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St Mary, North Creake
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The Creakes stand out in gentle north-west Norfolk because their two parish churches are so huge; this in a part of the county where there are so many sleepy little near-ruins set on their own among the high-hedged narrow lanes. Externally, the two churches are grand; but where South Creake's has a magical interior that is at once wholly rural and numinous, North Creake church is a vast urban Anglo-catholic temple that could as easily be in the centre of Bristol or Norwich. This is testament to its late 19th century Tractarian makeover, and also something about the austerity of that vast, aisle-less south side. This is a church to be impressed by, but not one to easily fall in love with.
The tower abuts the busy Fakenham to Burnham Market road; it is so wide that you can't sense at first quite how big it is, a solid, square block that seeks to impose itself. This and the nave were the work of the 15th century, and, as so often in Norfolk, the chancel is the work of a century earlier.
Inside, the sheer size of the place is again apparent. High above the nave is a fine 15th century roof, with wingless angels carrying instruments of the passion. It is curious that the 19th century restoration which did so much here did not get as far as repainting and rewinging them. Indeed, although it was by no means restrained, the restoration, by Hicks and Charlewood, was intelligent, and has left some delights. The 1897 Norman-style font tub, for example, surmounted by a gothic font cover that opens to reveal beautiful painted panels of Christ and the children. Three completely different styles of design, and yet they work together beautifully. And there is the fine rood screen, from the early years of the 20th century, and so delicate that it is barely there.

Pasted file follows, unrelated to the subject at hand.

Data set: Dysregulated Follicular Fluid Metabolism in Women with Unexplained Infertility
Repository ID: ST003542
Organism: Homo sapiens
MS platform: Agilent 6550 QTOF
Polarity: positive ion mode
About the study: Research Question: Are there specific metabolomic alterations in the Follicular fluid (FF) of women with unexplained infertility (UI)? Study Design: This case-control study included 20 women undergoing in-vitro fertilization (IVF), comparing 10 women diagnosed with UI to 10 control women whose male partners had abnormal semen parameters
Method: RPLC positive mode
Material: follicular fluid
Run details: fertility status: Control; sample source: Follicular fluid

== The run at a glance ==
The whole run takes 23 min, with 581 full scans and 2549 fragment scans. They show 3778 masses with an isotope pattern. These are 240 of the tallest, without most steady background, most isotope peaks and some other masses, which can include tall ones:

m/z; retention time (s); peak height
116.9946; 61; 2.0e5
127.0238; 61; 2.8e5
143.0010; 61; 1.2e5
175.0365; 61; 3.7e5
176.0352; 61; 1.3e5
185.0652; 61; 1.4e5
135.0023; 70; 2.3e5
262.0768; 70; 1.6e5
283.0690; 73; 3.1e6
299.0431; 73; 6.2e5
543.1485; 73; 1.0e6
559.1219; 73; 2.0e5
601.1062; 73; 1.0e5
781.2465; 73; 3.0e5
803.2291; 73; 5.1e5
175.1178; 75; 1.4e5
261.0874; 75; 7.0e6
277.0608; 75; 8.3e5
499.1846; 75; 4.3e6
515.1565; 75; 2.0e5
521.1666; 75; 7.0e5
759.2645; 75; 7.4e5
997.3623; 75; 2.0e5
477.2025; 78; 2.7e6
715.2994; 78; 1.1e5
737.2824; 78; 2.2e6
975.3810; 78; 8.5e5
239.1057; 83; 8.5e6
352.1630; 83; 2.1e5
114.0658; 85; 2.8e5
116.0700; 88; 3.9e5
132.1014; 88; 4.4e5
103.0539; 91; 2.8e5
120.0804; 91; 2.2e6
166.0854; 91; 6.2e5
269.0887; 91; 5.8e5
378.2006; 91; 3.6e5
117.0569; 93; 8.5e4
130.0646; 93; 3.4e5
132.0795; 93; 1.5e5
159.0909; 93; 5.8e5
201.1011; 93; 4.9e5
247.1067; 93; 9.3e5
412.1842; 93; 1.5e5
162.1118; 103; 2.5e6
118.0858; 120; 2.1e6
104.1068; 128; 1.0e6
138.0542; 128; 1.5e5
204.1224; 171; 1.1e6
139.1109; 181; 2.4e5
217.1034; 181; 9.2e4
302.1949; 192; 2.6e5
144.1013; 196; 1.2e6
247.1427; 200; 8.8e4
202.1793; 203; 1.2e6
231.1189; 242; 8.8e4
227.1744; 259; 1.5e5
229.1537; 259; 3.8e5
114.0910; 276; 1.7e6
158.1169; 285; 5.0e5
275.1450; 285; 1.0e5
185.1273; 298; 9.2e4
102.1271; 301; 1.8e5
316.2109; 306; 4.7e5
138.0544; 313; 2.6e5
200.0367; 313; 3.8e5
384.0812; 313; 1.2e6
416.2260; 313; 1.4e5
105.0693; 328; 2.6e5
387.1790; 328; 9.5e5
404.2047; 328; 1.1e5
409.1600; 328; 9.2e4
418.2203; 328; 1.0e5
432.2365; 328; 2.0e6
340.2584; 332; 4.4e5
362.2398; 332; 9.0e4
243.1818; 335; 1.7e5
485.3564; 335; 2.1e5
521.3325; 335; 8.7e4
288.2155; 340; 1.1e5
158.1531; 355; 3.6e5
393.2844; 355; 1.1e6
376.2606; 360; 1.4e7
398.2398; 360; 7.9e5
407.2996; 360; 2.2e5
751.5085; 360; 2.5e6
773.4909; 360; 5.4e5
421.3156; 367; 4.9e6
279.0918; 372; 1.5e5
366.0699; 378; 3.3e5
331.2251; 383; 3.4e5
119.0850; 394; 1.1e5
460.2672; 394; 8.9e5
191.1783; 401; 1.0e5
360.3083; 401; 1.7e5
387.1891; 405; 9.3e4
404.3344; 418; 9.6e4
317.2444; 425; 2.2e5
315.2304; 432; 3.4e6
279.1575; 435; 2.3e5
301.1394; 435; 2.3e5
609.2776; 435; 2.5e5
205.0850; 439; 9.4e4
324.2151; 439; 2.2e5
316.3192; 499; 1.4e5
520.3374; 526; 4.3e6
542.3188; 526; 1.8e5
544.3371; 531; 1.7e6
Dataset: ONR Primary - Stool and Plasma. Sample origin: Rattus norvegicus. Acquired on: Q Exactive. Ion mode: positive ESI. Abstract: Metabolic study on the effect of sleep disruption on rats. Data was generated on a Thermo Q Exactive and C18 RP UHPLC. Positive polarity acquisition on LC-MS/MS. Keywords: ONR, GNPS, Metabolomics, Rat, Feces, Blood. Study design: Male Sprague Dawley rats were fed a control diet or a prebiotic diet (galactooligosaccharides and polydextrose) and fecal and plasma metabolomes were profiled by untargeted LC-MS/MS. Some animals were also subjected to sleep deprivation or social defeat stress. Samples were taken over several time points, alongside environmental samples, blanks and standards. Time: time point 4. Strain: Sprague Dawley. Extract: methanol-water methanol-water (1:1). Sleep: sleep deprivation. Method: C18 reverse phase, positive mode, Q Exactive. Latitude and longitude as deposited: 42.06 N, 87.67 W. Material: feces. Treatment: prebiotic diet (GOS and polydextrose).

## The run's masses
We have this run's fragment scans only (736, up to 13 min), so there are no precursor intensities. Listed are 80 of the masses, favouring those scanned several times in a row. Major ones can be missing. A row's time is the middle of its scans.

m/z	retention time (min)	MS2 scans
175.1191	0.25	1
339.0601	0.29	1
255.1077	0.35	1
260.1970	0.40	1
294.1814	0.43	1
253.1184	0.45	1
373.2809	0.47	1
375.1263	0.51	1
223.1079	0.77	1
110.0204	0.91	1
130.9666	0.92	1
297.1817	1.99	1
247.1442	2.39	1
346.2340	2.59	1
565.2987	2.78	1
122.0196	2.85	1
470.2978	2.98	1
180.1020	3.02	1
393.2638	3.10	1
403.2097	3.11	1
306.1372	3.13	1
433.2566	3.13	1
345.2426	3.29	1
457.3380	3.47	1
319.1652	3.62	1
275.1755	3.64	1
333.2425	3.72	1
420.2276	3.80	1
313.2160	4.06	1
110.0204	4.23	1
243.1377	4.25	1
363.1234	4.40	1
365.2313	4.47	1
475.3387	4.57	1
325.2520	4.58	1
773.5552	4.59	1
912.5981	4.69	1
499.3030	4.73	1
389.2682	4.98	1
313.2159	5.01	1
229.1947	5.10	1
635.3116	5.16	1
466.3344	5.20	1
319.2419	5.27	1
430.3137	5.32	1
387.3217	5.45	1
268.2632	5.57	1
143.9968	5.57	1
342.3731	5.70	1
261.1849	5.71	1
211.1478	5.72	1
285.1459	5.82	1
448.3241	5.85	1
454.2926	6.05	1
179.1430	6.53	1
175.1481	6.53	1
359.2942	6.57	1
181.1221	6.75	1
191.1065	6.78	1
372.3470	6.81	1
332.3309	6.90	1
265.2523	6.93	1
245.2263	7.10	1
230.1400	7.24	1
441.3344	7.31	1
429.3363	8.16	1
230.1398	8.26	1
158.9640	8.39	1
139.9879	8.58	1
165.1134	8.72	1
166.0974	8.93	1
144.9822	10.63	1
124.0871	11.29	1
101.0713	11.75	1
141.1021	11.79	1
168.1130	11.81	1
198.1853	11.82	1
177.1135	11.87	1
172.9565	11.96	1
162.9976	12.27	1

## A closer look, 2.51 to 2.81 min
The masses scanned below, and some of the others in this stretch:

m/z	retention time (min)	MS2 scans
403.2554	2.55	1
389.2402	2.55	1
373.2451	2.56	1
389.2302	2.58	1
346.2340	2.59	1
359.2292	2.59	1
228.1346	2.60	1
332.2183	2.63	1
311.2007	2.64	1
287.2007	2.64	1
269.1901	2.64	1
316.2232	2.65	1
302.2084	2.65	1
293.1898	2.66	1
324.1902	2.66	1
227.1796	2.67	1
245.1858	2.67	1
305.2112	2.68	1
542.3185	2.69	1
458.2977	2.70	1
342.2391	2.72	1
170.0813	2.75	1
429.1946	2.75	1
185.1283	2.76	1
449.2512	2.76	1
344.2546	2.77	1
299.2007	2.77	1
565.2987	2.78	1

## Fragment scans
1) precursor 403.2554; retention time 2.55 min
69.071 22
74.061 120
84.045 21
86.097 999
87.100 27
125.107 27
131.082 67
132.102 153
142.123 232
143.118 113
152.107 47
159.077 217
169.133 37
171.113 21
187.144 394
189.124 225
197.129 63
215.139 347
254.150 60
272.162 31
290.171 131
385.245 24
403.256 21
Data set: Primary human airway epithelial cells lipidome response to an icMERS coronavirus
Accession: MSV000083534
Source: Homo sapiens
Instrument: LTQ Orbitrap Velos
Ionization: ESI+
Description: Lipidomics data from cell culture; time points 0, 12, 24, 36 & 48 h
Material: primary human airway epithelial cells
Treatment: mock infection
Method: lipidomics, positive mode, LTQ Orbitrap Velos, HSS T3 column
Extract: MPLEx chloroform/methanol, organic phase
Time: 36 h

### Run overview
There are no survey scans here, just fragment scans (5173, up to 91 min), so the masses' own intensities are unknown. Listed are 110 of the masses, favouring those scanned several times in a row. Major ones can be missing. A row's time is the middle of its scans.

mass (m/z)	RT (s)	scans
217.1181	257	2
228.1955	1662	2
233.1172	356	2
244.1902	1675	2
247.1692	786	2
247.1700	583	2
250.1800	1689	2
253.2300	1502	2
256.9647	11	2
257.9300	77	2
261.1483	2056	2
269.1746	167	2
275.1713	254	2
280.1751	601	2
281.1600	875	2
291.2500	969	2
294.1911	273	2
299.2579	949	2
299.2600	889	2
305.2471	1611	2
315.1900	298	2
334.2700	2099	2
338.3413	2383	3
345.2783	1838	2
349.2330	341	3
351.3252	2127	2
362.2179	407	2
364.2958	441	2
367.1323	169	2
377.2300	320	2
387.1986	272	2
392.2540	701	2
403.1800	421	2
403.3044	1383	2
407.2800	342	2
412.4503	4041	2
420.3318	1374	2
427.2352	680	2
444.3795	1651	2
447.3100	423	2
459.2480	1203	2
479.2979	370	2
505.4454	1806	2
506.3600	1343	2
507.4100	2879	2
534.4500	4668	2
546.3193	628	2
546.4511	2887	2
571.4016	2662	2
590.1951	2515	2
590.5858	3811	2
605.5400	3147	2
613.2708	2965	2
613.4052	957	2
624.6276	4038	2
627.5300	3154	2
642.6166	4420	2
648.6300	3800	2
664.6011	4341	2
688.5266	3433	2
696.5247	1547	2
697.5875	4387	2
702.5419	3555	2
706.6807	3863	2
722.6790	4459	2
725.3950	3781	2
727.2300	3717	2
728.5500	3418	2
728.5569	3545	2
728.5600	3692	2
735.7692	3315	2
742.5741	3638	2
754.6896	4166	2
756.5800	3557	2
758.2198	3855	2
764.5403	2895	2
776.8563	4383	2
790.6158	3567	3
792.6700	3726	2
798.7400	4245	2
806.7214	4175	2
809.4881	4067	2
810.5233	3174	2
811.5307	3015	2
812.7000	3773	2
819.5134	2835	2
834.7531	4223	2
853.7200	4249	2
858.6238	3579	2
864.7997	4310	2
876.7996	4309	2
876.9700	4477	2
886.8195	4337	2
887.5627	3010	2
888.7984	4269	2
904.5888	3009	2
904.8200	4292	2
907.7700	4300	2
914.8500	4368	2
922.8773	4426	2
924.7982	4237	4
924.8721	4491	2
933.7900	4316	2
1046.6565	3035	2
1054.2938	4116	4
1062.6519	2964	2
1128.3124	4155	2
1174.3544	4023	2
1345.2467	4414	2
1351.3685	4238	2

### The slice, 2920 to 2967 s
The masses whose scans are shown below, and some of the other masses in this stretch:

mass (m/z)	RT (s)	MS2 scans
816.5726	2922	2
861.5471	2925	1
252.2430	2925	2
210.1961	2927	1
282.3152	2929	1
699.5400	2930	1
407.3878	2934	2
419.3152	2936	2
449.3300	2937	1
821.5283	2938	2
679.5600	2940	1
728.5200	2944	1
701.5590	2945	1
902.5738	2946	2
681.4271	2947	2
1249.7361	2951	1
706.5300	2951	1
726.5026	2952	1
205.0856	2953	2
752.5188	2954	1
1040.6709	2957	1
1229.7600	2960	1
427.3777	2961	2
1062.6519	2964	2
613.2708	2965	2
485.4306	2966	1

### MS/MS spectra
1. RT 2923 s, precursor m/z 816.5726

The screen leads through to their outstanding chancel interior, pretty much all the work of the 1890s. Wood, gilt and coloured glass work together on the altar, reredos, angel roof and east window to produce a Victorian vision of heaven, while still retaining the 14th century Easter sepulchre and a fine brass to a later Sir William Calthorpe than his ancestor in the chancel next door at Burnham Thorpe. He holds a church, and it may well be that the brass came from Creake Abbey at the time of the Reformation. Incidentally, pretty much all the Victorian furnishings are also by Hicks and Charlewood, and hardly a trace at all remains of the dead hand of Frederick Preedy, responsible for so much mediocrity in this part of Norfolk, and at work here in North Creake in the 1870s.
Curiously, there may very well be the hand of a greater architect here at work before Preedy. We know that in 1845, Thomas Keppel, the wealthy rector of North Creake, commissioned the young Samuel Teulon to design his rectory. This building survives, and is one of Teulon's earliest works. Is it fanciful to imagine that Keppel might also have asked Teulon to work on the church? The Keppels bank-rolled the work here throughout the 19th century; the screen is, in fact, a memorial to the last of them.
High above the chancel arch there are the remains of a doom painting. These are rare enough in this part of Norfolk, as all wall paintings are, but really it is so indistinct, and looks so much like damp, that I think it might be better whitewashed.
In the north aisle chapel, screened off by a parclose screen that appears to be medieval, there is a very curious reredos. It is made of four panels that probably came from a rood screen. They have been repainted, probably in the 19th century, to show figures representing the virtues of Fortitude, Temperance, Mercy and Justice. However, the Mercy panel is clearly St Veronica, and if the other repaintings are anything like what was there before, they probably featured St Barbara, St Mary of Magdala and St Michael.
Not least of the virtues of this place is the most extensive display of home-made jam for sale that I think I have ever seen in a church. When the Keppels have died out on you, you have to find other ways to raise funds, and this friendly church deserves all the support it can get.
Simon Knott, May 2005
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